December 1995

Children's and Women's Ability to Fire Handguns

Author Affiliations

From the Department of Pediatrics, Children's Memorial Hospital, Northwestern University, Chicago, Ill (Drs S. M. Naureckas and Kaufer Christoffel, Ms Galanter, and Mr Donavan); and the Division of Pulmonary and Critical Care Medicine, University of Chicago (Dr E. T. Naureckas).

Arch Pediatr Adolesc Med. 1995;149(12):1318-1322. doi:10.1001/archpedi.1995.02170250024003

Objectives:  To evaluate whether strength differences between children and women might keep children from firing handguns and to determine how many young children can fire available handguns.

Design:  One- and two-index finger trigger-pull strength was tested using a standard protocol. Data on trigger-pull settings of 64 commercially available handguns were obtained.

Setting and Participants:  Convenience sample of well children and their mothers at four Chicago (Ill)-area pediatric practices for health supervision visits, and of siblings of emergency department patients, during an 8-week period.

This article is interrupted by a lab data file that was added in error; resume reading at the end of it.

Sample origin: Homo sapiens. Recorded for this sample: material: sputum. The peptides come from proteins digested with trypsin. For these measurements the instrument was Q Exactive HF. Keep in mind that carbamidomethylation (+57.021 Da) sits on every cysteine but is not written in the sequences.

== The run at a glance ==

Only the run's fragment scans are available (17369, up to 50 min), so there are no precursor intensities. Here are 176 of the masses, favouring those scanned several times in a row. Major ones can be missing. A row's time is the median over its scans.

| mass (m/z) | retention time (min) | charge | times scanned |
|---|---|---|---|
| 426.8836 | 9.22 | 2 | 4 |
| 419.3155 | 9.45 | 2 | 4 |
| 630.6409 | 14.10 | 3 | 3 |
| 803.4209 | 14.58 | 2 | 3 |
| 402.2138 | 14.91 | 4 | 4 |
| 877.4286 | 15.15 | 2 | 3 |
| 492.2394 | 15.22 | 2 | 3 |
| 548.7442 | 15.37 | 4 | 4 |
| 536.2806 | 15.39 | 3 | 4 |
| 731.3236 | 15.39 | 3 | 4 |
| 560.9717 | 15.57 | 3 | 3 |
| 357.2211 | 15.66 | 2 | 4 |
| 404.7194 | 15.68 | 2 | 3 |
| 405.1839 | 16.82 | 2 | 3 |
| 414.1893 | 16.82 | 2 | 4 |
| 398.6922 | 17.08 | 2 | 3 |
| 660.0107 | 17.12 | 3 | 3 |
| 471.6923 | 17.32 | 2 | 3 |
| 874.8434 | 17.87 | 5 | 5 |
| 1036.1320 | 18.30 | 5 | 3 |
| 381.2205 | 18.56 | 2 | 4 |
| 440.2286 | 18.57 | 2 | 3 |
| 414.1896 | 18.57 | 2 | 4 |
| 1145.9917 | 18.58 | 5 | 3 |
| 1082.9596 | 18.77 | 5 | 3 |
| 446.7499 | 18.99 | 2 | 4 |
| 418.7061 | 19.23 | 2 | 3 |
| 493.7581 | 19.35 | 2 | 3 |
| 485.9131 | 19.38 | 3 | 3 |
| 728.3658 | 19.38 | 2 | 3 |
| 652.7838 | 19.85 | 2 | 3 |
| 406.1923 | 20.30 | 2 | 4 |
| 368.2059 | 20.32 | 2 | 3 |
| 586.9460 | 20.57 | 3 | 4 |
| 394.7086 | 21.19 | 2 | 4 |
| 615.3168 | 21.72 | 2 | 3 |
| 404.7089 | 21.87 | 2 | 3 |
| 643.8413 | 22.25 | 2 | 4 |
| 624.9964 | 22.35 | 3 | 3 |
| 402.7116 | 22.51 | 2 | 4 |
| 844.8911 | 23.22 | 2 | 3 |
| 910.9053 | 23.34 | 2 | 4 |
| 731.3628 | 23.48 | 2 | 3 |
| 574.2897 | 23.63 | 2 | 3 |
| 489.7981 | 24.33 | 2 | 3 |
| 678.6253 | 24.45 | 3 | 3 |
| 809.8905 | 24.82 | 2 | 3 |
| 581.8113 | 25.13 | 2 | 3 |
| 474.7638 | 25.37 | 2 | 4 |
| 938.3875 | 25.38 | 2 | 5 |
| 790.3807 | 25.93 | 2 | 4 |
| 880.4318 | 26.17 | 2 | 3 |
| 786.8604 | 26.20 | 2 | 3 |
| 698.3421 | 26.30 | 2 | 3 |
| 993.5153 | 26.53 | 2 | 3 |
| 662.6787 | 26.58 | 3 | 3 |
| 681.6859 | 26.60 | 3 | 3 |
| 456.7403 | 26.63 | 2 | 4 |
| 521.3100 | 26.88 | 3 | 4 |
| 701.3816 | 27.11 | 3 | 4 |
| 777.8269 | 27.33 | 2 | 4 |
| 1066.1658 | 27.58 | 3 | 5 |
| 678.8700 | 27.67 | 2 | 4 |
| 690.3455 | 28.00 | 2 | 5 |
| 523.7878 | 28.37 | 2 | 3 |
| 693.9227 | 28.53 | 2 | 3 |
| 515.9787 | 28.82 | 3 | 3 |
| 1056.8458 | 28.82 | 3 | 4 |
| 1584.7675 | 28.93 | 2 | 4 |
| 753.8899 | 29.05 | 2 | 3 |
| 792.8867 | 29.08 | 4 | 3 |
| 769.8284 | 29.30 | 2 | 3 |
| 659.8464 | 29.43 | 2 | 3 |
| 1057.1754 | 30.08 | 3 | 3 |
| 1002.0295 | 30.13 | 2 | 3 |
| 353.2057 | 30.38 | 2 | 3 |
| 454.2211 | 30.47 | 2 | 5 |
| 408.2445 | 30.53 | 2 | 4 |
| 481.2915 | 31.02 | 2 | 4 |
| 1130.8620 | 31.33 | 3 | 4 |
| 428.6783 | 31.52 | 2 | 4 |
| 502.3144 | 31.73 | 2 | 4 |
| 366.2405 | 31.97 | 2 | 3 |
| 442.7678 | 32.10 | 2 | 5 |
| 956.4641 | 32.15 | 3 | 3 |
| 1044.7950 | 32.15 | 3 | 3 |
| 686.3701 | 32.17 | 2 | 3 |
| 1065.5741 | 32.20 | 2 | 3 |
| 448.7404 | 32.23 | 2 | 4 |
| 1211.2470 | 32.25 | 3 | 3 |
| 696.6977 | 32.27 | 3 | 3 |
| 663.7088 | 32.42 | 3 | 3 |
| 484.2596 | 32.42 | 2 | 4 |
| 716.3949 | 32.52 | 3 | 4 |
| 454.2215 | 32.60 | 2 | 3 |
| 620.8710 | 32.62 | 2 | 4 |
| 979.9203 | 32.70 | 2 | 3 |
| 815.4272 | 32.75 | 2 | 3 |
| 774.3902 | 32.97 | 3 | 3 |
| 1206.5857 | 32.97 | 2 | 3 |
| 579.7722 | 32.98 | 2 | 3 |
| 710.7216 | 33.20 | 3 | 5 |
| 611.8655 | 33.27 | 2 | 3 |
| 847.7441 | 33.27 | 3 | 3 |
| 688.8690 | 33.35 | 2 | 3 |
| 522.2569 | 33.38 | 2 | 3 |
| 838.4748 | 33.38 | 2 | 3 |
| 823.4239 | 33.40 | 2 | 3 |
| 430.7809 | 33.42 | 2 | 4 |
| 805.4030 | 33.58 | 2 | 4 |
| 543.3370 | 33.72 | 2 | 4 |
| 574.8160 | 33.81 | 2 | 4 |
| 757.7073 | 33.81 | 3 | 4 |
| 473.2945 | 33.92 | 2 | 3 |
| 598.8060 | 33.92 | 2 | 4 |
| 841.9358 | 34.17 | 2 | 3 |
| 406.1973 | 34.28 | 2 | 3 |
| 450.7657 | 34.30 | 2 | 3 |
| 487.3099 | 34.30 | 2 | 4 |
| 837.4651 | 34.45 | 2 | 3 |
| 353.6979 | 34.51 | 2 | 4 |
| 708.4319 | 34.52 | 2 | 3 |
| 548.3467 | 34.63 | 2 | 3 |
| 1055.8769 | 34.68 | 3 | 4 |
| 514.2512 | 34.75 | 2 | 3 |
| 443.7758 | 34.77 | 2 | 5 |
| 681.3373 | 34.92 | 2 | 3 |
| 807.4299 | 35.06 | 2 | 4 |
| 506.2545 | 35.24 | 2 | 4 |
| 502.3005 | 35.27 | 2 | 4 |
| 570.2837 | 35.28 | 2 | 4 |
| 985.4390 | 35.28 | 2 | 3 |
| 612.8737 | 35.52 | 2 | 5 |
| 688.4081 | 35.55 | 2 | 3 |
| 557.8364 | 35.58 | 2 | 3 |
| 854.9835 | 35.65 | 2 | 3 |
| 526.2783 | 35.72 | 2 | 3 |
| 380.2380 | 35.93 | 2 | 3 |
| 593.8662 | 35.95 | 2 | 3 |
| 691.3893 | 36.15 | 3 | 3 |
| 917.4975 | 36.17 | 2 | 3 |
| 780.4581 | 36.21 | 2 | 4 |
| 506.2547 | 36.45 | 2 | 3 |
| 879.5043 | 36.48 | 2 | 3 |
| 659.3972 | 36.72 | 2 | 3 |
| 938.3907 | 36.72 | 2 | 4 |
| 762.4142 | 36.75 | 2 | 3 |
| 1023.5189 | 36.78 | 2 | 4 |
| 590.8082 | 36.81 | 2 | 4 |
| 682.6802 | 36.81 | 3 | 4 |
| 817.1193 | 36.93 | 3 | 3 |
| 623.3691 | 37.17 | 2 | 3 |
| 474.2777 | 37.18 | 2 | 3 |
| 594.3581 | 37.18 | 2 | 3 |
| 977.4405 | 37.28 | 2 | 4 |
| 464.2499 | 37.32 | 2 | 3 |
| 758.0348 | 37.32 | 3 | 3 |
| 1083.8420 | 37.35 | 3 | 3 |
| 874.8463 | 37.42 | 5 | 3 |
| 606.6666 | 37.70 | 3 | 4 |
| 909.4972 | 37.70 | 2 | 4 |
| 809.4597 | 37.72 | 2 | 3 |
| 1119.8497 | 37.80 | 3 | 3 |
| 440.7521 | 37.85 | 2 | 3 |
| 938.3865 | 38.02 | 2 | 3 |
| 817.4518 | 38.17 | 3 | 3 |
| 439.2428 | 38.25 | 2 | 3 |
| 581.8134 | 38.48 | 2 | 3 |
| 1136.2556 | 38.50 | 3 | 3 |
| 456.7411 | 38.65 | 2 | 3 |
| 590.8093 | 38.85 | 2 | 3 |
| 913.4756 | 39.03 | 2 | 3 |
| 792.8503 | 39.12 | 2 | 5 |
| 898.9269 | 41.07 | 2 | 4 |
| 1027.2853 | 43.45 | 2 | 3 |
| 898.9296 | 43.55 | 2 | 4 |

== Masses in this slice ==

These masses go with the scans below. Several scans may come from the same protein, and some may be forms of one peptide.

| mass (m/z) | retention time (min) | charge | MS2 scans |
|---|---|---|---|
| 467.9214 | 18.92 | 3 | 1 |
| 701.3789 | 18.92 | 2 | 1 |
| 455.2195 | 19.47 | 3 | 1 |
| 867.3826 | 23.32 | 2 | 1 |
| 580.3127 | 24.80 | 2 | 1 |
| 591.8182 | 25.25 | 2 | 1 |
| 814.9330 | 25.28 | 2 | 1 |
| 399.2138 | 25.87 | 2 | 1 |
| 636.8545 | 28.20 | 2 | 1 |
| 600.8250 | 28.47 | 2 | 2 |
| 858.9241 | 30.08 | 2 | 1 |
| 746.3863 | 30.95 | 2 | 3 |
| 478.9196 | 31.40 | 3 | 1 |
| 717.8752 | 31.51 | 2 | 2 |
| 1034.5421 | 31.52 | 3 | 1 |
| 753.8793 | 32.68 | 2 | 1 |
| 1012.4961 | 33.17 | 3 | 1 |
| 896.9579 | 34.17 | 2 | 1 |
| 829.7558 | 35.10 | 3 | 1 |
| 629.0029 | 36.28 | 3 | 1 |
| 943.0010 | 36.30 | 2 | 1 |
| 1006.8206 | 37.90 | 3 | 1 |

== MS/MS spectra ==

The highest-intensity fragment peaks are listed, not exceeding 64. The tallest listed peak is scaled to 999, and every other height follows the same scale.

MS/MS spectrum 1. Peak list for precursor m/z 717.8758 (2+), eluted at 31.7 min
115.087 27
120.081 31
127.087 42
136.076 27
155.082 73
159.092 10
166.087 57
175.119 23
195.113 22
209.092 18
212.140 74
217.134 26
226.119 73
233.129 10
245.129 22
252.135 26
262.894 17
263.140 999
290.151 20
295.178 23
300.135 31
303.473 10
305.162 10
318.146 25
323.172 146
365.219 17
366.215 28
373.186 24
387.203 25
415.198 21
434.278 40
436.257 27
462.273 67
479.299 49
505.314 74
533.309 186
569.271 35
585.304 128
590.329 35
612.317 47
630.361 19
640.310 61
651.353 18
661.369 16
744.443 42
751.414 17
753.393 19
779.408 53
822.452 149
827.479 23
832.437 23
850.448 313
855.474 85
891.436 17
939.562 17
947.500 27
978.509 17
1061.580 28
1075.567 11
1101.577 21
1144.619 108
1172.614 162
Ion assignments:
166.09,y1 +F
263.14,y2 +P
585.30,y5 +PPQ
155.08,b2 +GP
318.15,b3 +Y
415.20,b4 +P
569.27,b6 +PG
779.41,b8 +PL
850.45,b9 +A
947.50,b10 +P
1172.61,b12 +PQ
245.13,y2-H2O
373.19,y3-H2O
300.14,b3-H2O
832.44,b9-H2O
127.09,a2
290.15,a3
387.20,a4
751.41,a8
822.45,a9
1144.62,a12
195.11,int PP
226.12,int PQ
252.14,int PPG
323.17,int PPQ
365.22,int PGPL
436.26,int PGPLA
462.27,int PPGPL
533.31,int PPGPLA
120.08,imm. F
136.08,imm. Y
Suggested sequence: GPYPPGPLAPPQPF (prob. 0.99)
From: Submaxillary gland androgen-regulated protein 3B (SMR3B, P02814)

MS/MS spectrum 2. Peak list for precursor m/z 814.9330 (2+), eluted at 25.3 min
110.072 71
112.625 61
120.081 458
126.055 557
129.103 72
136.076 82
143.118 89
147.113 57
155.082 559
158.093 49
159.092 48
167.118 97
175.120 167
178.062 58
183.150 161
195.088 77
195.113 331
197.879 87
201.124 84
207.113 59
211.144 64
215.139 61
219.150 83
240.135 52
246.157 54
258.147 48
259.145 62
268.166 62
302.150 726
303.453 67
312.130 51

Interventions:  None.

Main Outcome Measure:  One- and two-index finger trigger-pull strength of mothers and children.

Results:  Twenty-five percent of 3- to 4-year-olds, 70% of 5- to 6-year-olds, and 90% of 7- to 8-year-olds have a two-finger trigger-pull strength of at least 10 lb, the fifth percentile one-finger trigger-pull strength of adult women. Forty (62.5%) of 64 handguns require trigger-pull strength of less than 5 lb; 19 (30%) of 64 require 5 to 10 lb.

Conclusions:  Significant overlap exists in the trigger-pull strength of young children and women, limiting the potential use of increased trigger-pull settings to discourage firearm discharge by children. Young children are strong enough to fire many handguns now in circulation.(Arch Pediatr Adolesc Med. 1995;149:1318-1322)